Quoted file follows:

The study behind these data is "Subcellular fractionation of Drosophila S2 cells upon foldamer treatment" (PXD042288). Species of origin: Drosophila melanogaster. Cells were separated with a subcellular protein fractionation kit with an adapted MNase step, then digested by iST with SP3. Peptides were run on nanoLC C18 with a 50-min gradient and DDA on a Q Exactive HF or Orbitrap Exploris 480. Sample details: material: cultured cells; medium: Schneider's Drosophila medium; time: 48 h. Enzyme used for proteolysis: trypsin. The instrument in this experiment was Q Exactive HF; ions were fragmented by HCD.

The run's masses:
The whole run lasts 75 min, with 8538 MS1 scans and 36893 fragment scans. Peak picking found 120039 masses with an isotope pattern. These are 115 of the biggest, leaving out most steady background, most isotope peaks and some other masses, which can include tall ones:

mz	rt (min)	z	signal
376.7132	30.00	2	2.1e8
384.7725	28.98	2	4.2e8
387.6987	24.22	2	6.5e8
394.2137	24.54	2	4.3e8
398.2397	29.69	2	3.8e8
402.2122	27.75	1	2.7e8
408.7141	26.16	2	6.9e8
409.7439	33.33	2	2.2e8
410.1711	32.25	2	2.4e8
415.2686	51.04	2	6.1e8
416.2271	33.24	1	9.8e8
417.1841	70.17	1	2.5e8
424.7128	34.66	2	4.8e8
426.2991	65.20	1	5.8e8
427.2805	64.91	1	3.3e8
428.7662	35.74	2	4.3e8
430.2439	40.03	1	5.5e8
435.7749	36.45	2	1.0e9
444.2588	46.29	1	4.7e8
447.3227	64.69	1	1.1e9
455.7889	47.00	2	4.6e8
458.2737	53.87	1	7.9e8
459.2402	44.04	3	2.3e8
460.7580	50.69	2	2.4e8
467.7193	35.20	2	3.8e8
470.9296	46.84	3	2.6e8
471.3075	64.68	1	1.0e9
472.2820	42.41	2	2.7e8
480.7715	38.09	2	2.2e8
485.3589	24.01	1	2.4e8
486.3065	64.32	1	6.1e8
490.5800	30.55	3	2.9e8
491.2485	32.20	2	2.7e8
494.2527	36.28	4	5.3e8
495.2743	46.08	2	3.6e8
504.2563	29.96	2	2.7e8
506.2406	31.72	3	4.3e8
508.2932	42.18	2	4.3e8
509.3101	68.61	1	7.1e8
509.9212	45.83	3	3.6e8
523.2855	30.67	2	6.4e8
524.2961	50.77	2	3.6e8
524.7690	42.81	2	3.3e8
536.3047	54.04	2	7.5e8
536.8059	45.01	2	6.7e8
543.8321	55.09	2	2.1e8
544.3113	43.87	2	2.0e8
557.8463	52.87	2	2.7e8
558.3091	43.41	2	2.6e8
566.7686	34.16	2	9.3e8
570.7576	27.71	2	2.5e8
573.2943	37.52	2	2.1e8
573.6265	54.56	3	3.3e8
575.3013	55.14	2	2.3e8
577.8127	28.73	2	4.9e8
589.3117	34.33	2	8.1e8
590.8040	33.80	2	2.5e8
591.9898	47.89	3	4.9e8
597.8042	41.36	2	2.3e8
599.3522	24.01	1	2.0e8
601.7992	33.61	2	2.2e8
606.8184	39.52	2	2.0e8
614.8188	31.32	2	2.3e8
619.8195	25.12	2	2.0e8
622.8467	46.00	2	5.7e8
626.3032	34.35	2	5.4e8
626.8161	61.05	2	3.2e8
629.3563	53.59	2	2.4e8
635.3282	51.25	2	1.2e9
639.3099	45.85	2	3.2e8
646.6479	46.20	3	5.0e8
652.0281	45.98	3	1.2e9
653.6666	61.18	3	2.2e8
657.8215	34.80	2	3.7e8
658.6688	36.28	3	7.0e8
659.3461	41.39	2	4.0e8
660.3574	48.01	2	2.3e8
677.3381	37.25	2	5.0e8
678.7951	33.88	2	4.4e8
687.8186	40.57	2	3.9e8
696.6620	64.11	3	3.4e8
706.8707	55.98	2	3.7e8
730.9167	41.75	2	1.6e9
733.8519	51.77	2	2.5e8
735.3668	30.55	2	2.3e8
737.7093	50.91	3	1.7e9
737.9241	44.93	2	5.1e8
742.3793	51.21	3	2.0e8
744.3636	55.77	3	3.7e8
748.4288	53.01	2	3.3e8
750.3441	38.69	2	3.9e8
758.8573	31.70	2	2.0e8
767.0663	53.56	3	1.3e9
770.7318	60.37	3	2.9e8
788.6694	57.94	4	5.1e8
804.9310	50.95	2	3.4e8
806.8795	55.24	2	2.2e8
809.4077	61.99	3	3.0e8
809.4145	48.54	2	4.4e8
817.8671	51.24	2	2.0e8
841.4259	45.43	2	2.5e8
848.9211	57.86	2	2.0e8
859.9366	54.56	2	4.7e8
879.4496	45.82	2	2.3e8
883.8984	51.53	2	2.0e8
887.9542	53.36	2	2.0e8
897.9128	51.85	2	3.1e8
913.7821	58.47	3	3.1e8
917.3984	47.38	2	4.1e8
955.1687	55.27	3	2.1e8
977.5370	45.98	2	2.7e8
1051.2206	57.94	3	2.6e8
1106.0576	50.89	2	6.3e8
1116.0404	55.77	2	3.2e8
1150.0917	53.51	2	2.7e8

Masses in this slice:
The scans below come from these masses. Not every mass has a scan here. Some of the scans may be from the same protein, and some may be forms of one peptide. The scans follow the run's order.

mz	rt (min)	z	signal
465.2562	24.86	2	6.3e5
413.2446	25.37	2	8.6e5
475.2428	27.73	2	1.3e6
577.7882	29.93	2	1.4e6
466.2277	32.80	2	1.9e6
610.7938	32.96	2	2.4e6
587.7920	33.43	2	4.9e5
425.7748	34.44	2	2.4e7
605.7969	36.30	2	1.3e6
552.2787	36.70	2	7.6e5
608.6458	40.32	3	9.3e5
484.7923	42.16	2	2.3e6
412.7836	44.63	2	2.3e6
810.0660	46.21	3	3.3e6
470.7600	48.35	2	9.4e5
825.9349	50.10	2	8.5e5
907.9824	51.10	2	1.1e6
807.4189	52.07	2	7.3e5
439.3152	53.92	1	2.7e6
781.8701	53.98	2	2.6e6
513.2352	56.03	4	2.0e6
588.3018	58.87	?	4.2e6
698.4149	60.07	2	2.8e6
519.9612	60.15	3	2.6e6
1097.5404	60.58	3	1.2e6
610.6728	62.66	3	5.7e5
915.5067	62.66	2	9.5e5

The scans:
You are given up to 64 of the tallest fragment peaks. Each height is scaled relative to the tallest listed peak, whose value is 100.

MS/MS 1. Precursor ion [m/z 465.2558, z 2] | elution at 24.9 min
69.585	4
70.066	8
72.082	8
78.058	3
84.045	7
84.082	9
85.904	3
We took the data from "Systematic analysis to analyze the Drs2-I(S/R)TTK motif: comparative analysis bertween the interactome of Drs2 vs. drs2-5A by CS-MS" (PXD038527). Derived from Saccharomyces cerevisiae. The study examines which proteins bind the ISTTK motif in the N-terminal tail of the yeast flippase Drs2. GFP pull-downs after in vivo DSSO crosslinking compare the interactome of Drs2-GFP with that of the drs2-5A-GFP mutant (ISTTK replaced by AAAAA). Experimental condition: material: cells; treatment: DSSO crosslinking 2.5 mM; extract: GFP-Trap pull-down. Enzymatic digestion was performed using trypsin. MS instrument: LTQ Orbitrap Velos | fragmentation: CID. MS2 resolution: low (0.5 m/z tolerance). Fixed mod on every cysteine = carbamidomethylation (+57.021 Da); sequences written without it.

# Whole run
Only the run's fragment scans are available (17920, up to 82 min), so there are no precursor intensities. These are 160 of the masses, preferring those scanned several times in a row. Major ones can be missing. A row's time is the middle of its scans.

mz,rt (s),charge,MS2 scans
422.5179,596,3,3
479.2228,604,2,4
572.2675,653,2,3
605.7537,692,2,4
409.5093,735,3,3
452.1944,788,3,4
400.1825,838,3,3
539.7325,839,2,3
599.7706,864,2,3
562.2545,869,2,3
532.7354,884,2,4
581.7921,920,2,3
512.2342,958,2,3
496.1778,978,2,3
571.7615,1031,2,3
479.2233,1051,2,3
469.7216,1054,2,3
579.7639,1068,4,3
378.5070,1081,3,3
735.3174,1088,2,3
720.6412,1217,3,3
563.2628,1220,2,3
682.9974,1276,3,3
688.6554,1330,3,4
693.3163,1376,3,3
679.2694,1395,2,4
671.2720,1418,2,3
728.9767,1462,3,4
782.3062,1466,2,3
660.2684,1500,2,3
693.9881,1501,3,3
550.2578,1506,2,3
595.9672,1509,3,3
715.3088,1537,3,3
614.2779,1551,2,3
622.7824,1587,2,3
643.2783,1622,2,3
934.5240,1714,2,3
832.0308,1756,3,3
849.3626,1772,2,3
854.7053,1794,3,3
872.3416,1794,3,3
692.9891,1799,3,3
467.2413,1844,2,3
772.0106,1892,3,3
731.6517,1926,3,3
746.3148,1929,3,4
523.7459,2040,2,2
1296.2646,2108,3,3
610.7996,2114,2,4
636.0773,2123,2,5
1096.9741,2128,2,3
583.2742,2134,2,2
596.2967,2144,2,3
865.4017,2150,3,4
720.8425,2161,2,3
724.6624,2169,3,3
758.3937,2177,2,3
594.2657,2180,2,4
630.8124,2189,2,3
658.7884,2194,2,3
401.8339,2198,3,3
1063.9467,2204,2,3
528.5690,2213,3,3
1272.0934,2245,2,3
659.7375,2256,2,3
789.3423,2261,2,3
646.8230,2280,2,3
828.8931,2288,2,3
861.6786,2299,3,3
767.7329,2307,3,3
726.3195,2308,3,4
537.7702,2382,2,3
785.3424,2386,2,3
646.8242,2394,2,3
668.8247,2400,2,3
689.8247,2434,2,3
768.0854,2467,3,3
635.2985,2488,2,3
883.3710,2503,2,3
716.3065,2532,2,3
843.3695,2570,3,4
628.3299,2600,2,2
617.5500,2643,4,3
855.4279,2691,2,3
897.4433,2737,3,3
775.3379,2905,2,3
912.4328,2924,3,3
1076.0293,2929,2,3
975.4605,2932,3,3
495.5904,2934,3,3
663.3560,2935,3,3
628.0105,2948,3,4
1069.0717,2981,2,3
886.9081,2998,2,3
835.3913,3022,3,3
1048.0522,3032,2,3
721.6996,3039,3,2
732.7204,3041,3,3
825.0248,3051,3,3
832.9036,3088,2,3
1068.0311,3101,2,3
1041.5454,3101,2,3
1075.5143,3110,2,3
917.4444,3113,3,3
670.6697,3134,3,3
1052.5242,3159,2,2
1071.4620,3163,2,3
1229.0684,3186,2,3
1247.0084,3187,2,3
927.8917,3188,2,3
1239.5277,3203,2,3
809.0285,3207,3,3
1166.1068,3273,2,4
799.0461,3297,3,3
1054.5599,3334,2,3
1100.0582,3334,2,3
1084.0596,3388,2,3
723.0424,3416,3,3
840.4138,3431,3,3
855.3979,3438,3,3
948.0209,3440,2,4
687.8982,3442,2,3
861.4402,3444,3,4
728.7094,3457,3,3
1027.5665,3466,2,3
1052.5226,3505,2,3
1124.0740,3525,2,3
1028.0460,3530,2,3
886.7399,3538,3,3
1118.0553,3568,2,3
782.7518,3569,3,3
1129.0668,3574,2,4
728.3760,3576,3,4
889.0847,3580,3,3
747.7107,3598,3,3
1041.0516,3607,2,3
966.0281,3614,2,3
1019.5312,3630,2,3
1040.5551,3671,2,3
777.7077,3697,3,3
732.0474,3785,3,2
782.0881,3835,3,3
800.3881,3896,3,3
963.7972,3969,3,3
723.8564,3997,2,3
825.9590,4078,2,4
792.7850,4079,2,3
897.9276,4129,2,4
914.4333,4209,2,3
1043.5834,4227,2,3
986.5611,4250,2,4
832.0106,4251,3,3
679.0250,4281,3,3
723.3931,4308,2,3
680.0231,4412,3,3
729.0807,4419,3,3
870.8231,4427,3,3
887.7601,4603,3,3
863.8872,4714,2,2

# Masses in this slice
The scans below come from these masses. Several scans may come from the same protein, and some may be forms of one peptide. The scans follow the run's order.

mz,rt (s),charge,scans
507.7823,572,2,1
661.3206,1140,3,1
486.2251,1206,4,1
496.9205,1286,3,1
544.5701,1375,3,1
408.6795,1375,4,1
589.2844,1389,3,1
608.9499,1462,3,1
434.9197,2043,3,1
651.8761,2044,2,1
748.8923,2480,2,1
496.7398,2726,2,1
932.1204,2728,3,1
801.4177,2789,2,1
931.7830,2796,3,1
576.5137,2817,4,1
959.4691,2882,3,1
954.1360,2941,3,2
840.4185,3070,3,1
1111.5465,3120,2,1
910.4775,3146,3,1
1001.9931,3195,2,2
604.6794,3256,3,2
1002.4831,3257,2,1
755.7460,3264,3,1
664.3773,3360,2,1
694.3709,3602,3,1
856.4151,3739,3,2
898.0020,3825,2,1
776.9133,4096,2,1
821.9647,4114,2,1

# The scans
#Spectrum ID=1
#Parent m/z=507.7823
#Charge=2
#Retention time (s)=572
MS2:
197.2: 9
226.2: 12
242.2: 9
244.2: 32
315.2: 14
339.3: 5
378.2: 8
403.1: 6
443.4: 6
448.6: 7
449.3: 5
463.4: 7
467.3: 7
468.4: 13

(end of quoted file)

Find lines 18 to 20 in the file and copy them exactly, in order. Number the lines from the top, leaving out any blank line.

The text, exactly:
426.2991	65.20	1	5.8e8
427.2805	64.91	1	3.3e8
428.7662	35.74	2	4.3e8